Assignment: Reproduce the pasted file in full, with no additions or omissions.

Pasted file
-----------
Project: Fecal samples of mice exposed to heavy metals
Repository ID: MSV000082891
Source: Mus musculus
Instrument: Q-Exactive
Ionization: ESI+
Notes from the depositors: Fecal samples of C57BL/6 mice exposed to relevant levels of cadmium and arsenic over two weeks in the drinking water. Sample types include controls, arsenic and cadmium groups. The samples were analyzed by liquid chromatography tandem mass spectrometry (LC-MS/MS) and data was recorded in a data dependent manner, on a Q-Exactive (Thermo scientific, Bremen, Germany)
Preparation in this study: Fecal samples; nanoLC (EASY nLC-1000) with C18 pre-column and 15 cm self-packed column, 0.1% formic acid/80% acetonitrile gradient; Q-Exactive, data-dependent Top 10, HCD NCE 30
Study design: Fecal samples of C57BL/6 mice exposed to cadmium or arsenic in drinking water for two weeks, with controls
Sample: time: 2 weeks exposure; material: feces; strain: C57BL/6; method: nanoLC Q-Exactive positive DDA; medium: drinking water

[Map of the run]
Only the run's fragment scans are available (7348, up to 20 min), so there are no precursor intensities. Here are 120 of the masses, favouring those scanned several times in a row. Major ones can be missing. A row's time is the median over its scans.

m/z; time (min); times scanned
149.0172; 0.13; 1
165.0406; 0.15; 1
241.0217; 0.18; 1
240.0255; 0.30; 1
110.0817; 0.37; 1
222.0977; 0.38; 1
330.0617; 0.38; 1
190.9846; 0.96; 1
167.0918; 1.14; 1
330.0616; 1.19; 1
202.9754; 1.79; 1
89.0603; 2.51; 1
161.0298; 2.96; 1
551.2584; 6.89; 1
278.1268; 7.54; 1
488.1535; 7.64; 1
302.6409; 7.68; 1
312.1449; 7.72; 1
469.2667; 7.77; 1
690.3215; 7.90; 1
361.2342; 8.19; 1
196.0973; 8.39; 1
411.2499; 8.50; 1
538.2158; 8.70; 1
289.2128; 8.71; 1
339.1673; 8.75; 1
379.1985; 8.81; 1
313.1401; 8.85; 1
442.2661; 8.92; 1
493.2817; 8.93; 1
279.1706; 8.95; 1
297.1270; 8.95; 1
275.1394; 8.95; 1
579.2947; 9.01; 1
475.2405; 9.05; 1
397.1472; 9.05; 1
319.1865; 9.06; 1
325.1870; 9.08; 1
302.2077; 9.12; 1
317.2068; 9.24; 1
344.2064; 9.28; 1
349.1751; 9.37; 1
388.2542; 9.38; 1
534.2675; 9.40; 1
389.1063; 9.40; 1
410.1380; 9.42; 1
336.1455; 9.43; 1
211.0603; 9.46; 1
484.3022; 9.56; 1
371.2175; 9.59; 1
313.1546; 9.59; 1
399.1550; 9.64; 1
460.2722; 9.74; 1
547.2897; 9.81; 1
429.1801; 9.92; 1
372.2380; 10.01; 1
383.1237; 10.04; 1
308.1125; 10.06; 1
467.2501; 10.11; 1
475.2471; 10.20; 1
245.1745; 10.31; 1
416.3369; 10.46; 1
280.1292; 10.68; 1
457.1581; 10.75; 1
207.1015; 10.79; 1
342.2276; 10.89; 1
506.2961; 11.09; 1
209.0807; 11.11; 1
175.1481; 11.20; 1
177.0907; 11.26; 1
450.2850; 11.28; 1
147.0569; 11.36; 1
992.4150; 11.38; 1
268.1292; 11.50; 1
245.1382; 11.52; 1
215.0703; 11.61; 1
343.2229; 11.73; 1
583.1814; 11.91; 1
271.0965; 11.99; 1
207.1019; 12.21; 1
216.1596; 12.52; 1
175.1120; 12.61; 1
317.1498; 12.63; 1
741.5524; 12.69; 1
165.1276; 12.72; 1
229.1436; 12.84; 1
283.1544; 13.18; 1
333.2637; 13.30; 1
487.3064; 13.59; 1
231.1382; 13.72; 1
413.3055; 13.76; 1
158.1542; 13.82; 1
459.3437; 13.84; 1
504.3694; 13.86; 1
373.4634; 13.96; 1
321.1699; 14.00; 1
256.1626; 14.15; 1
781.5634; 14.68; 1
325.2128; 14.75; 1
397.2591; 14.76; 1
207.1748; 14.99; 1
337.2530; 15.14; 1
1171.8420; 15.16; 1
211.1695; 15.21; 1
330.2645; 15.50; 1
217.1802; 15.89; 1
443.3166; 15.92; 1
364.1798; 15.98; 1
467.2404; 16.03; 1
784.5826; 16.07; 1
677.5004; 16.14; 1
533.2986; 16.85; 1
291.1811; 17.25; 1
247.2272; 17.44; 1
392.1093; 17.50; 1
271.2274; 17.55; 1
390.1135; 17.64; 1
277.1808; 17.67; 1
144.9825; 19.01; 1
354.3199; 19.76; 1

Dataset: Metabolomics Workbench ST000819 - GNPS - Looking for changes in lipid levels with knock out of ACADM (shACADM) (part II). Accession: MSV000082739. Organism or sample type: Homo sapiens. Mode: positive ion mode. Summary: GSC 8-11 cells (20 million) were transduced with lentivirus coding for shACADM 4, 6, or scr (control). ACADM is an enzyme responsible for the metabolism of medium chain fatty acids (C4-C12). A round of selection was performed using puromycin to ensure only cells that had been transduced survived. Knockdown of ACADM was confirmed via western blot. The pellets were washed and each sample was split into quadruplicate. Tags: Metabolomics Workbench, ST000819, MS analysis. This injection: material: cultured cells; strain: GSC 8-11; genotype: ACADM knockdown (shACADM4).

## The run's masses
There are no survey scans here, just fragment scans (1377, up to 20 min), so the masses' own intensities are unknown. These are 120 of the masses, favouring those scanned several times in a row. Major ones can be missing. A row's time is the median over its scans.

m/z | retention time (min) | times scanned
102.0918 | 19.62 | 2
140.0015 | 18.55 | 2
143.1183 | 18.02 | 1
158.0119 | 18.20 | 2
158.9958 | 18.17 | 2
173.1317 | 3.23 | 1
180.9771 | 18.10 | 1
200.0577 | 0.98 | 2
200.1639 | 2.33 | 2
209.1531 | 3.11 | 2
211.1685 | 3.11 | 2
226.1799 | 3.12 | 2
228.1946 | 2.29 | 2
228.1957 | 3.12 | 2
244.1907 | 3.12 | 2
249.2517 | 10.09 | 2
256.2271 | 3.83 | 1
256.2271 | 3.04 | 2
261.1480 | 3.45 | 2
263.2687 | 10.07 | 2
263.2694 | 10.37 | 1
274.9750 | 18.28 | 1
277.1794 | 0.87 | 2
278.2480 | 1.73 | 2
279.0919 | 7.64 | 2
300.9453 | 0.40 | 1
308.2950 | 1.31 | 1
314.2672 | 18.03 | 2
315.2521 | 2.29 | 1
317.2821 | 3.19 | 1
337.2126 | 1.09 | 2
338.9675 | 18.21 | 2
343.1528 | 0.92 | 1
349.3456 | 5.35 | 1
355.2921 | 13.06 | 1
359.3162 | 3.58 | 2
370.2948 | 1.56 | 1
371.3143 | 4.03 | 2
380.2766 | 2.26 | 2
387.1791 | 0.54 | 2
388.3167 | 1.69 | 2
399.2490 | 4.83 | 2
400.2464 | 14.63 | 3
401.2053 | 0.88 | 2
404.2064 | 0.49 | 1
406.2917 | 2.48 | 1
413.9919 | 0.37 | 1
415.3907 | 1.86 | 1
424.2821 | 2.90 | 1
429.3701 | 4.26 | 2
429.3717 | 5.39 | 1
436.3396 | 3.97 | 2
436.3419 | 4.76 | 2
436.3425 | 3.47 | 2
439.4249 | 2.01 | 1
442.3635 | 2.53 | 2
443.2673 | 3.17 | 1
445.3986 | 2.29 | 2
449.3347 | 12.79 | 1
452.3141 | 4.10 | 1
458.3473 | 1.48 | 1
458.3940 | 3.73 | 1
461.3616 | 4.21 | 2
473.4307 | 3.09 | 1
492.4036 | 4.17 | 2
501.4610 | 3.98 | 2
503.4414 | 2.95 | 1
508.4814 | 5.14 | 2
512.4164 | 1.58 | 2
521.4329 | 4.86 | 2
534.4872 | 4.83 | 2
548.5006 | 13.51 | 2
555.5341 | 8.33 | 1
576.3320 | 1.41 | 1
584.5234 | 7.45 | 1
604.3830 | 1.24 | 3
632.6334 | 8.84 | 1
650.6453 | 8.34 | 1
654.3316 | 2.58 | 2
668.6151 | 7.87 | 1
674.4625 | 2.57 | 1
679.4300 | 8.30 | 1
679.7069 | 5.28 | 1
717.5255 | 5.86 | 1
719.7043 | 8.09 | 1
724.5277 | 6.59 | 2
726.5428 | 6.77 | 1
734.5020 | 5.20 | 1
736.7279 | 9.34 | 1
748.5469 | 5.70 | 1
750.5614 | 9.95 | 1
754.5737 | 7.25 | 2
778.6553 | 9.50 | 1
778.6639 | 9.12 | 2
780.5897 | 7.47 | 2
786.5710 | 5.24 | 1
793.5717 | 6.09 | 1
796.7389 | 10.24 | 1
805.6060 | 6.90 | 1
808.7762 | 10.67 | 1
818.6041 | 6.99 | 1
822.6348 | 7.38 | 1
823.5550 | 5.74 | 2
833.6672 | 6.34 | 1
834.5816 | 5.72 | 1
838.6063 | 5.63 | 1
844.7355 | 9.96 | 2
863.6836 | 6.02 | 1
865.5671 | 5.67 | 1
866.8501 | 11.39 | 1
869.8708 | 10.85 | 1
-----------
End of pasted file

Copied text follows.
Project: Fecal samples of mice exposed to heavy metals
Repository ID: MSV000082891
Source: Mus musculus
Instrument: Q-Exactive
Ionization: ESI+
Notes from the depositors: Fecal samples of C57BL/6 mice exposed to relevant levels of cadmium and arsenic over two weeks in the drinking water. Sample types include controls, arsenic and cadmium groups. The samples were analyzed by liquid chromatography tandem mass spectrometry (LC-MS/MS) and data was recorded in a data dependent manner, on a Q-Exactive (Thermo scientific, Bremen, Germany)
Preparation in this study: Fecal samples; nanoLC (EASY nLC-1000) with C18 pre-column and 15 cm self-packed column, 0.1% formic acid/80% acetonitrile gradient; Q-Exactive, data-dependent Top 10, HCD NCE 30
Study design: Fecal samples of C57BL/6 mice exposed to cadmium or arsenic in drinking water for two weeks, with controls
Sample: time: 2 weeks exposure; material: feces; strain: C57BL/6; method: nanoLC Q-Exactive positive DDA; medium: drinking water

[Map of the run]
Only the run's fragment scans are available (7348, up to 20 min), so there are no precursor intensities. Here are 120 of the masses, favouring those scanned several times in a row. Major ones can be missing. A row's time is the median over its scans.

m/z; time (min); times scanned
149.0172; 0.13; 1
165.0406; 0.15; 1
241.0217; 0.18; 1
240.0255; 0.30; 1
110.0817; 0.37; 1
222.0977; 0.38; 1
330.0617; 0.38; 1
190.9846; 0.96; 1
167.0918; 1.14; 1
330.0616; 1.19; 1
202.9754; 1.79; 1
89.0603; 2.51; 1
161.0298; 2.96; 1
551.2584; 6.89; 1
278.1268; 7.54; 1
488.1535; 7.64; 1
302.6409; 7.68; 1
312.1449; 7.72; 1
469.2667; 7.77; 1
690.3215; 7.90; 1
361.2342; 8.19; 1
196.0973; 8.39; 1
411.2499; 8.50; 1
538.2158; 8.70; 1
289.2128; 8.71; 1
339.1673; 8.75; 1
379.1985; 8.81; 1
313.1401; 8.85; 1
442.2661; 8.92; 1
493.2817; 8.93; 1
279.1706; 8.95; 1
297.1270; 8.95; 1
275.1394; 8.95; 1
579.2947; 9.01; 1
475.2405; 9.05; 1
397.1472; 9.05; 1
319.1865; 9.06; 1
325.1870; 9.08; 1
302.2077; 9.12; 1
317.2068; 9.24; 1
344.2064; 9.28; 1
349.1751; 9.37; 1
388.2542; 9.38; 1
534.2675; 9.40; 1
389.1063; 9.40; 1
410.1380; 9.42; 1
336.1455; 9.43; 1
211.0603; 9.46; 1
484.3022; 9.56; 1
371.2175; 9.59; 1
313.1546; 9.59; 1
399.1550; 9.64; 1
460.2722; 9.74; 1
547.2897; 9.81; 1
429.1801; 9.92; 1
372.2380; 10.01; 1
383.1237; 10.04; 1
308.1125; 10.06; 1
467.2501; 10.11; 1
475.2471; 10.20; 1
245.1745; 10.31; 1
416.3369; 10.46; 1
280.1292; 10.68; 1
457.1581; 10.75; 1
207.1015; 10.79; 1
342.2276; 10.89; 1
506.2961; 11.09; 1
209.0807; 11.11; 1
175.1481; 11.20; 1
177.0907; 11.26; 1
450.2850; 11.28; 1
147.0569; 11.36; 1
992.4150; 11.38; 1
268.1292; 11.50; 1
245.1382; 11.52; 1
215.0703; 11.61; 1
343.2229; 11.73; 1
583.1814; 11.91; 1
271.0965; 11.99; 1
207.1019; 12.21; 1
216.1596; 12.52; 1
175.1120; 12.61; 1
317.1498; 12.63; 1
741.5524; 12.69; 1
165.1276; 12.72; 1
229.1436; 12.84; 1
283.1544; 13.18; 1
333.2637; 13.30; 1
487.3064; 13.59; 1
231.1382; 13.72; 1
413.3055; 13.76; 1
158.1542; 13.82; 1
459.3437; 13.84; 1
504.3694; 13.86; 1
373.4634; 13.96; 1
321.1699; 14.00; 1
256.1626; 14.15; 1
781.5634; 14.68; 1
325.2128; 14.75; 1
397.2591; 14.76; 1
207.1748; 14.99; 1
337.2530; 15.14; 1
1171.8420; 15.16; 1
211.1695; 15.21; 1
330.2645; 15.50; 1
217.1802; 15.89; 1
443.3166; 15.92; 1
364.1798; 15.98; 1
467.2404; 16.03; 1
784.5826; 16.07; 1
677.5004; 16.14; 1
533.2986; 16.85; 1
291.1811; 17.25; 1
247.2272; 17.44; 1
392.1093; 17.50; 1
271.2274; 17.55; 1
390.1135; 17.64; 1
277.1808; 17.67; 1
144.9825; 19.01; 1
354.3199; 19.76; 1

Dataset: Metabolomics Workbench ST000819 - GNPS - Looking for changes in lipid levels with knock out of ACADM (shACADM) (part II). Accession: MSV000082739. Organism or sample type: Homo sapiens. Mode: positive ion mode. Summary: GSC 8-11 cells (20 million) were transduced with lentivirus coding for shACADM 4, 6, or scr (control). ACADM is an enzyme responsible for the metabolism of medium chain fatty acids (C4-C12). A round of selection was performed using puromycin to ensure only cells that had been transduced survived. Knockdown of ACADM was confirmed via western blot. The pellets were washed and each sample was split into quadruplicate. Tags: Metabolomics Workbench, ST000819, MS analysis. This injection: material: cultured cells; strain: GSC 8-11; genotype: ACADM knockdown (shACADM4).

## The run's masses
There are no survey scans here, just fragment scans (1377, up to 20 min), so the masses' own intensities are unknown. These are 120 of the masses, favouring those scanned several times in a row. Major ones can be missing. A row's time is the median over its scans.

m/z | retention time (min) | times scanned
102.0918 | 19.62 | 2
140.0015 | 18.55 | 2
143.1183 | 18.02 | 1
158.0119 | 18.20 | 2
158.9958 | 18.17 | 2
173.1317 | 3.23 | 1
180.9771 | 18.10 | 1
200.0577 | 0.98 | 2
200.1639 | 2.33 | 2
209.1531 | 3.11 | 2
211.1685 | 3.11 | 2
226.1799 | 3.12 | 2
228.1946 | 2.29 | 2
228.1957 | 3.12 | 2
244.1907 | 3.12 | 2
249.2517 | 10.09 | 2
256.2271 | 3.83 | 1
256.2271 | 3.04 | 2
261.1480 | 3.45 | 2
263.2687 | 10.07 | 2
263.2694 | 10.37 | 1
274.9750 | 18.28 | 1
277.1794 | 0.87 | 2
278.2480 | 1.73 | 2
279.0919 | 7.64 | 2
300.9453 | 0.40 | 1
308.2950 | 1.31 | 1
314.2672 | 18.03 | 2
315.2521 | 2.29 | 1
317.2821 | 3.19 | 1
337.2126 | 1.09 | 2
338.9675 | 18.21 | 2
343.1528 | 0.92 | 1
349.3456 | 5.35 | 1
355.2921 | 13.06 | 1
359.3162 | 3.58 | 2
370.2948 | 1.56 | 1
371.3143 | 4.03 | 2
380.2766 | 2.26 | 2
387.1791 | 0.54 | 2
388.3167 | 1.69 | 2
399.2490 | 4.83 | 2
400.2464 | 14.63 | 3
401.2053 | 0.88 | 2
404.2064 | 0.49 | 1
406.2917 | 2.48 | 1
413.9919 | 0.37 | 1
415.3907 | 1.86 | 1
424.2821 | 2.90 | 1
429.3701 | 4.26 | 2
429.3717 | 5.39 | 1
436.3396 | 3.97 | 2
436.3419 | 4.76 | 2
436.3425 | 3.47 | 2
439.4249 | 2.01 | 1
442.3635 | 2.53 | 2
443.2673 | 3.17 | 1
445.3986 | 2.29 | 2
449.3347 | 12.79 | 1
452.3141 | 4.10 | 1
458.3473 | 1.48 | 1
458.3940 | 3.73 | 1
461.3616 | 4.21 | 2
473.4307 | 3.09 | 1
492.4036 | 4.17 | 2
501.4610 | 3.98 | 2
503.4414 | 2.95 | 1
508.4814 | 5.14 | 2
512.4164 | 1.58 | 2
521.4329 | 4.86 | 2
534.4872 | 4.83 | 2
548.5006 | 13.51 | 2
555.5341 | 8.33 | 1
576.3320 | 1.41 | 1
584.5234 | 7.45 | 1
604.3830 | 1.24 | 3
632.6334 | 8.84 | 1
650.6453 | 8.34 | 1
654.3316 | 2.58 | 2
668.6151 | 7.87 | 1
674.4625 | 2.57 | 1
679.4300 | 8.30 | 1
679.7069 | 5.28 | 1
717.5255 | 5.86 | 1
719.7043 | 8.09 | 1
724.5277 | 6.59 | 2
726.5428 | 6.77 | 1
734.5020 | 5.20 | 1
736.7279 | 9.34 | 1
748.5469 | 5.70 | 1
750.5614 | 9.95 | 1
754.5737 | 7.25 | 2
778.6553 | 9.50 | 1
778.6639 | 9.12 | 2
780.5897 | 7.47 | 2
786.5710 | 5.24 | 1
793.5717 | 6.09 | 1
796.7389 | 10.24 | 1
805.6060 | 6.90 | 1
808.7762 | 10.67 | 1
818.6041 | 6.99 | 1
822.6348 | 7.38 | 1
823.5550 | 5.74 | 2
833.6672 | 6.34 | 1
834.5816 | 5.72 | 1
838.6063 | 5.63 | 1
844.7355 | 9.96 | 2
863.6836 | 6.02 | 1
865.5671 | 5.67 | 1
866.8501 | 11.39 | 1
869.8708 | 10.85 | 1